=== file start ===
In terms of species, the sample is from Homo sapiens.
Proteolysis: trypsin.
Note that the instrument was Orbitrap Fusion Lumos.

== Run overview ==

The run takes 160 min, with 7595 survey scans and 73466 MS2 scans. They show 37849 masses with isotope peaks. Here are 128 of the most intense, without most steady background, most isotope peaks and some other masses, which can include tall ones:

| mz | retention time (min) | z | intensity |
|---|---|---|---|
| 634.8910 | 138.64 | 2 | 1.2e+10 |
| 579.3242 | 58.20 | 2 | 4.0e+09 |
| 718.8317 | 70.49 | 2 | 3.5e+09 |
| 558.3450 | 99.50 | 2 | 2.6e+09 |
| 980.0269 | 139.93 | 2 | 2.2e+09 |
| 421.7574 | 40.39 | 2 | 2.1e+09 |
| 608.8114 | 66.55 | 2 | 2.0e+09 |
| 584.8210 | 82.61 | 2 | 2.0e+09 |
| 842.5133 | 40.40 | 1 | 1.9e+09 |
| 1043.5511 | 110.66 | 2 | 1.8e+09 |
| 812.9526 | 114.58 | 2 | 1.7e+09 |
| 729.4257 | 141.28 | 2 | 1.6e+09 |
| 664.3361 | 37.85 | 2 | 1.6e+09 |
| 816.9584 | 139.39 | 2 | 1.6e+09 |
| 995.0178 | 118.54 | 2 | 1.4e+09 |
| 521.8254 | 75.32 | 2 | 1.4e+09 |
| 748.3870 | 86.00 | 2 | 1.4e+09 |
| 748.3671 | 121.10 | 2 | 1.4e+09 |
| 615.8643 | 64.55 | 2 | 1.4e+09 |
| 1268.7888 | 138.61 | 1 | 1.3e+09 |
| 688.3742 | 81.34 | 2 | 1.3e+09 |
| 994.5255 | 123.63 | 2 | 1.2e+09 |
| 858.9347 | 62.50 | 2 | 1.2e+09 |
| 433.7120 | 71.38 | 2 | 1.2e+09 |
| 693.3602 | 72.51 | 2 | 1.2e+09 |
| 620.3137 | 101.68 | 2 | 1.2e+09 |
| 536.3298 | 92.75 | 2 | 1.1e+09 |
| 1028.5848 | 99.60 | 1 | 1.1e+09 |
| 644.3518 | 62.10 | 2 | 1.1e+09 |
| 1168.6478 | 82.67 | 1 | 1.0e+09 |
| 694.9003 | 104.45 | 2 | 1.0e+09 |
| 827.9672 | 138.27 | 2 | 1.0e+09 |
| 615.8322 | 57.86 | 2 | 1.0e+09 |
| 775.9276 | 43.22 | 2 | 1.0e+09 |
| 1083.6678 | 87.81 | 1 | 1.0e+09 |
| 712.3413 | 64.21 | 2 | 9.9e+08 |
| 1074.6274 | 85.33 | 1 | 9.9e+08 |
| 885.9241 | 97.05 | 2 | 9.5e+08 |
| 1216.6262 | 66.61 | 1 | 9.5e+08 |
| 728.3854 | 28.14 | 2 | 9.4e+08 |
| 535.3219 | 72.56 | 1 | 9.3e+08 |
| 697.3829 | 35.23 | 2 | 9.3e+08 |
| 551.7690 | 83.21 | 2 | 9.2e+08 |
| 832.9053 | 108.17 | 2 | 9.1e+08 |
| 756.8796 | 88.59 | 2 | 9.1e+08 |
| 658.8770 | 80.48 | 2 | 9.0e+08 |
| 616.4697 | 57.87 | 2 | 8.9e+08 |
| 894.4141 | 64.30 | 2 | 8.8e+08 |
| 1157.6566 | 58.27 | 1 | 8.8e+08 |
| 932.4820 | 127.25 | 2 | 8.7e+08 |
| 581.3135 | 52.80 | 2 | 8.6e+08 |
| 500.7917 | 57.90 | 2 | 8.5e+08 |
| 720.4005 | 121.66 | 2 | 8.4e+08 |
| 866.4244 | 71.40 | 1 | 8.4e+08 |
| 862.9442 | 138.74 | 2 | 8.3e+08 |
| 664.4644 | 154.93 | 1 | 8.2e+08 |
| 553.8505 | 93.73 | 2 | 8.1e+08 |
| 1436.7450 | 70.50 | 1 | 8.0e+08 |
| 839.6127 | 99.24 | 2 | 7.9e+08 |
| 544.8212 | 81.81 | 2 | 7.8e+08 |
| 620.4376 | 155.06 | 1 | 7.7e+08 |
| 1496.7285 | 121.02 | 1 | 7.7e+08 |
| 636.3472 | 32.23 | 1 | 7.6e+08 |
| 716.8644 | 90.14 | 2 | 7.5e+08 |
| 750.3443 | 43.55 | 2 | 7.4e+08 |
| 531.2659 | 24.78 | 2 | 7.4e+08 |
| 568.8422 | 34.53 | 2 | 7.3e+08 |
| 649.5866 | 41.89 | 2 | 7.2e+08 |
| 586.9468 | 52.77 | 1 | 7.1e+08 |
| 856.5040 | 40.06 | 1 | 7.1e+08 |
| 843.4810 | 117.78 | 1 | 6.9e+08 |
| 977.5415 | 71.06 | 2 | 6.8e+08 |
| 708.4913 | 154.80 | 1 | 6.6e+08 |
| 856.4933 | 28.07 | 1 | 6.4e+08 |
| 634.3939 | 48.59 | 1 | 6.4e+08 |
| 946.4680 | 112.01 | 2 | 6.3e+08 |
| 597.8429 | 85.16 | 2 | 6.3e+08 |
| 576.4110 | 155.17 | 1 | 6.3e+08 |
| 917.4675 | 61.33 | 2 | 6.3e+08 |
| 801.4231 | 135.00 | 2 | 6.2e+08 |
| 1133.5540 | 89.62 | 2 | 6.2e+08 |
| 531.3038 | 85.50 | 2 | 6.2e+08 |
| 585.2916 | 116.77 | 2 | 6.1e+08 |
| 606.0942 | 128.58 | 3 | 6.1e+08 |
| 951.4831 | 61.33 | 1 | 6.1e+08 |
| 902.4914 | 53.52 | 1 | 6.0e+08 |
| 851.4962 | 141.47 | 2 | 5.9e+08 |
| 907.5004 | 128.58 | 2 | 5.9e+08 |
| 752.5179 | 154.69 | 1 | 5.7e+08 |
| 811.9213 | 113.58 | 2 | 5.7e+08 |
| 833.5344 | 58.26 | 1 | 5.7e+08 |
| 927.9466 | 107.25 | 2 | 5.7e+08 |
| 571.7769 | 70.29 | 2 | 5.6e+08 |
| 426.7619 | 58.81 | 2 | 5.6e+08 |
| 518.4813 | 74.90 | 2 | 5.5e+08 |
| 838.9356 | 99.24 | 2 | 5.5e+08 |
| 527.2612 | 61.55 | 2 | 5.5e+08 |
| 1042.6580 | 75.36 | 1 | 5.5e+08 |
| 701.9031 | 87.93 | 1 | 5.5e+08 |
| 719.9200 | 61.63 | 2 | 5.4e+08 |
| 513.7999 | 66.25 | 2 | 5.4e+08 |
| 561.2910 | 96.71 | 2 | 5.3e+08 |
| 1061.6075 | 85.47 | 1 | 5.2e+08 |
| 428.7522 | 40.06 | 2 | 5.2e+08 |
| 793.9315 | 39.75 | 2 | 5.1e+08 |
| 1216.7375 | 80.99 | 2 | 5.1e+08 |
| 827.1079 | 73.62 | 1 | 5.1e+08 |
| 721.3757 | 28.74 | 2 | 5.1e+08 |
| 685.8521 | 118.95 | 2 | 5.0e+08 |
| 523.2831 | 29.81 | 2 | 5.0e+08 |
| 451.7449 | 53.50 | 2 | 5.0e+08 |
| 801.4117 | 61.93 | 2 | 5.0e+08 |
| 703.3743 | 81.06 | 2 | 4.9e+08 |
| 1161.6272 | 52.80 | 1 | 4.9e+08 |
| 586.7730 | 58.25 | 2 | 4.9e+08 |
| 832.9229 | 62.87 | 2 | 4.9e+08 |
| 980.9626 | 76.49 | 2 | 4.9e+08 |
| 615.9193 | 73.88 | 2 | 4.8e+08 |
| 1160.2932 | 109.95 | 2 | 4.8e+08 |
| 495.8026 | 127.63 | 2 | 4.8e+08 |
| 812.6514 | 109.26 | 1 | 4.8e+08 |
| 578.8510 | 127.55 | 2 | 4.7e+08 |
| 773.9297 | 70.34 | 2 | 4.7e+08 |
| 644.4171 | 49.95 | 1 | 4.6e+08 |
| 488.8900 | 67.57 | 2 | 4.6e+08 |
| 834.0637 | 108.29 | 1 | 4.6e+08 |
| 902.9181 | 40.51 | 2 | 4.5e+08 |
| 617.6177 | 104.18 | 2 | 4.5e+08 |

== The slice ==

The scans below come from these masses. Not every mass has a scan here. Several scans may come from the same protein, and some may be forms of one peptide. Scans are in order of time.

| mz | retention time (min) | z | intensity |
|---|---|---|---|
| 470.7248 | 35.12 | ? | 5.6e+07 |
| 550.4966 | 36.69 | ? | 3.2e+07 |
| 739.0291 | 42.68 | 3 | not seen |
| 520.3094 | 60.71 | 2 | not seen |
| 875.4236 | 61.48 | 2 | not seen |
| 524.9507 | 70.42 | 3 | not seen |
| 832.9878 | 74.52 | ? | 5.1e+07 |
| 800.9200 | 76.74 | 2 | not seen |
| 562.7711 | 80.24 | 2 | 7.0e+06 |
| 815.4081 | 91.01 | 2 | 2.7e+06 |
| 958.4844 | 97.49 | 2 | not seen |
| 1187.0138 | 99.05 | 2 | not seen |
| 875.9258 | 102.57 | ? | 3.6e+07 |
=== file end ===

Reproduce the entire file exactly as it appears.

In terms of species, the sample is from Homo sapiens.
Proteolysis: trypsin.
Note that the instrument was Orbitrap Fusion Lumos.

== Run overview ==

The run takes 160 min, with 7595 survey scans and 73466 MS2 scans. They show 37849 masses with isotope peaks. Here are 128 of the most intense, without most steady background, most isotope peaks and some other masses, which can include tall ones:

| mz | retention time (min) | z | intensity |
|---|---|---|---|
| 634.8910 | 138.64 | 2 | 1.2e+10 |
| 579.3242 | 58.20 | 2 | 4.0e+09 |
| 718.8317 | 70.49 | 2 | 3.5e+09 |
| 558.3450 | 99.50 | 2 | 2.6e+09 |
| 980.0269 | 139.93 | 2 | 2.2e+09 |
| 421.7574 | 40.39 | 2 | 2.1e+09 |
| 608.8114 | 66.55 | 2 | 2.0e+09 |
| 584.8210 | 82.61 | 2 | 2.0e+09 |
| 842.5133 | 40.40 | 1 | 1.9e+09 |
| 1043.5511 | 110.66 | 2 | 1.8e+09 |
| 812.9526 | 114.58 | 2 | 1.7e+09 |
| 729.4257 | 141.28 | 2 | 1.6e+09 |
| 664.3361 | 37.85 | 2 | 1.6e+09 |
| 816.9584 | 139.39 | 2 | 1.6e+09 |
| 995.0178 | 118.54 | 2 | 1.4e+09 |
| 521.8254 | 75.32 | 2 | 1.4e+09 |
| 748.3870 | 86.00 | 2 | 1.4e+09 |
| 748.3671 | 121.10 | 2 | 1.4e+09 |
| 615.8643 | 64.55 | 2 | 1.4e+09 |
| 1268.7888 | 138.61 | 1 | 1.3e+09 |
| 688.3742 | 81.34 | 2 | 1.3e+09 |
| 994.5255 | 123.63 | 2 | 1.2e+09 |
| 858.9347 | 62.50 | 2 | 1.2e+09 |
| 433.7120 | 71.38 | 2 | 1.2e+09 |
| 693.3602 | 72.51 | 2 | 1.2e+09 |
| 620.3137 | 101.68 | 2 | 1.2e+09 |
| 536.3298 | 92.75 | 2 | 1.1e+09 |
| 1028.5848 | 99.60 | 1 | 1.1e+09 |
| 644.3518 | 62.10 | 2 | 1.1e+09 |
| 1168.6478 | 82.67 | 1 | 1.0e+09 |
| 694.9003 | 104.45 | 2 | 1.0e+09 |
| 827.9672 | 138.27 | 2 | 1.0e+09 |
| 615.8322 | 57.86 | 2 | 1.0e+09 |
| 775.9276 | 43.22 | 2 | 1.0e+09 |
| 1083.6678 | 87.81 | 1 | 1.0e+09 |
| 712.3413 | 64.21 | 2 | 9.9e+08 |
| 1074.6274 | 85.33 | 1 | 9.9e+08 |
| 885.9241 | 97.05 | 2 | 9.5e+08 |
| 1216.6262 | 66.61 | 1 | 9.5e+08 |
| 728.3854 | 28.14 | 2 | 9.4e+08 |
| 535.3219 | 72.56 | 1 | 9.3e+08 |
| 697.3829 | 35.23 | 2 | 9.3e+08 |
| 551.7690 | 83.21 | 2 | 9.2e+08 |
| 832.9053 | 108.17 | 2 | 9.1e+08 |
| 756.8796 | 88.59 | 2 | 9.1e+08 |
| 658.8770 | 80.48 | 2 | 9.0e+08 |
| 616.4697 | 57.87 | 2 | 8.9e+08 |
| 894.4141 | 64.30 | 2 | 8.8e+08 |
| 1157.6566 | 58.27 | 1 | 8.8e+08 |
| 932.4820 | 127.25 | 2 | 8.7e+08 |
| 581.3135 | 52.80 | 2 | 8.6e+08 |
| 500.7917 | 57.90 | 2 | 8.5e+08 |
| 720.4005 | 121.66 | 2 | 8.4e+08 |
| 866.4244 | 71.40 | 1 | 8.4e+08 |
| 862.9442 | 138.74 | 2 | 8.3e+08 |
| 664.4644 | 154.93 | 1 | 8.2e+08 |
| 553.8505 | 93.73 | 2 | 8.1e+08 |
| 1436.7450 | 70.50 | 1 | 8.0e+08 |
| 839.6127 | 99.24 | 2 | 7.9e+08 |
| 544.8212 | 81.81 | 2 | 7.8e+08 |
| 620.4376 | 155.06 | 1 | 7.7e+08 |
| 1496.7285 | 121.02 | 1 | 7.7e+08 |
| 636.3472 | 32.23 | 1 | 7.6e+08 |
| 716.8644 | 90.14 | 2 | 7.5e+08 |
| 750.3443 | 43.55 | 2 | 7.4e+08 |
| 531.2659 | 24.78 | 2 | 7.4e+08 |
| 568.8422 | 34.53 | 2 | 7.3e+08 |
| 649.5866 | 41.89 | 2 | 7.2e+08 |
| 586.9468 | 52.77 | 1 | 7.1e+08 |
| 856.5040 | 40.06 | 1 | 7.1e+08 |
| 843.4810 | 117.78 | 1 | 6.9e+08 |
| 977.5415 | 71.06 | 2 | 6.8e+08 |
| 708.4913 | 154.80 | 1 | 6.6e+08 |
| 856.4933 | 28.07 | 1 | 6.4e+08 |
| 634.3939 | 48.59 | 1 | 6.4e+08 |
| 946.4680 | 112.01 | 2 | 6.3e+08 |
| 597.8429 | 85.16 | 2 | 6.3e+08 |
| 576.4110 | 155.17 | 1 | 6.3e+08 |
| 917.4675 | 61.33 | 2 | 6.3e+08 |
| 801.4231 | 135.00 | 2 | 6.2e+08 |
| 1133.5540 | 89.62 | 2 | 6.2e+08 |
| 531.3038 | 85.50 | 2 | 6.2e+08 |
| 585.2916 | 116.77 | 2 | 6.1e+08 |
| 606.0942 | 128.58 | 3 | 6.1e+08 |
| 951.4831 | 61.33 | 1 | 6.1e+08 |
| 902.4914 | 53.52 | 1 | 6.0e+08 |
| 851.4962 | 141.47 | 2 | 5.9e+08 |
| 907.5004 | 128.58 | 2 | 5.9e+08 |
| 752.5179 | 154.69 | 1 | 5.7e+08 |
| 811.9213 | 113.58 | 2 | 5.7e+08 |
| 833.5344 | 58.26 | 1 | 5.7e+08 |
| 927.9466 | 107.25 | 2 | 5.7e+08 |
| 571.7769 | 70.29 | 2 | 5.6e+08 |
| 426.7619 | 58.81 | 2 | 5.6e+08 |
| 518.4813 | 74.90 | 2 | 5.5e+08 |
| 838.9356 | 99.24 | 2 | 5.5e+08 |
| 527.2612 | 61.55 | 2 | 5.5e+08 |
| 1042.6580 | 75.36 | 1 | 5.5e+08 |
| 701.9031 | 87.93 | 1 | 5.5e+08 |
| 719.9200 | 61.63 | 2 | 5.4e+08 |
| 513.7999 | 66.25 | 2 | 5.4e+08 |
| 561.2910 | 96.71 | 2 | 5.3e+08 |
| 1061.6075 | 85.47 | 1 | 5.2e+08 |
| 428.7522 | 40.06 | 2 | 5.2e+08 |
| 793.9315 | 39.75 | 2 | 5.1e+08 |
| 1216.7375 | 80.99 | 2 | 5.1e+08 |
| 827.1079 | 73.62 | 1 | 5.1e+08 |
| 721.3757 | 28.74 | 2 | 5.1e+08 |
| 685.8521 | 118.95 | 2 | 5.0e+08 |
| 523.2831 | 29.81 | 2 | 5.0e+08 |
| 451.7449 | 53.50 | 2 | 5.0e+08 |
| 801.4117 | 61.93 | 2 | 5.0e+08 |
| 703.3743 | 81.06 | 2 | 4.9e+08 |
| 1161.6272 | 52.80 | 1 | 4.9e+08 |
| 586.7730 | 58.25 | 2 | 4.9e+08 |
| 832.9229 | 62.87 | 2 | 4.9e+08 |
| 980.9626 | 76.49 | 2 | 4.9e+08 |
| 615.9193 | 73.88 | 2 | 4.8e+08 |
| 1160.2932 | 109.95 | 2 | 4.8e+08 |
| 495.8026 | 127.63 | 2 | 4.8e+08 |
| 812.6514 | 109.26 | 1 | 4.8e+08 |
| 578.8510 | 127.55 | 2 | 4.7e+08 |
| 773.9297 | 70.34 | 2 | 4.7e+08 |
| 644.4171 | 49.95 | 1 | 4.6e+08 |
| 488.8900 | 67.57 | 2 | 4.6e+08 |
| 834.0637 | 108.29 | 1 | 4.6e+08 |
| 902.9181 | 40.51 | 2 | 4.5e+08 |
| 617.6177 | 104.18 | 2 | 4.5e+08 |

== The slice ==

The scans below come from these masses. Not every mass has a scan here. Several scans may come from the same protein, and some may be forms of one peptide. Scans are in order of time.

| mz | retention time (min) | z | intensity |
|---|---|---|---|
| 470.7248 | 35.12 | ? | 5.6e+07 |
| 550.4966 | 36.69 | ? | 3.2e+07 |
| 739.0291 | 42.68 | 3 | not seen |
| 520.3094 | 60.71 | 2 | not seen |
| 875.4236 | 61.48 | 2 | not seen |
| 524.9507 | 70.42 | 3 | not seen |
| 832.9878 | 74.52 | ? | 5.1e+07 |
| 800.9200 | 76.74 | 2 | not seen |
| 562.7711 | 80.24 | 2 | 7.0e+06 |
| 815.4081 | 91.01 | 2 | 2.7e+06 |
| 958.4844 | 97.49 | 2 | not seen |
| 1187.0138 | 99.05 | 2 | not seen |
| 875.9258 | 102.57 | ? | 3.6e+07 |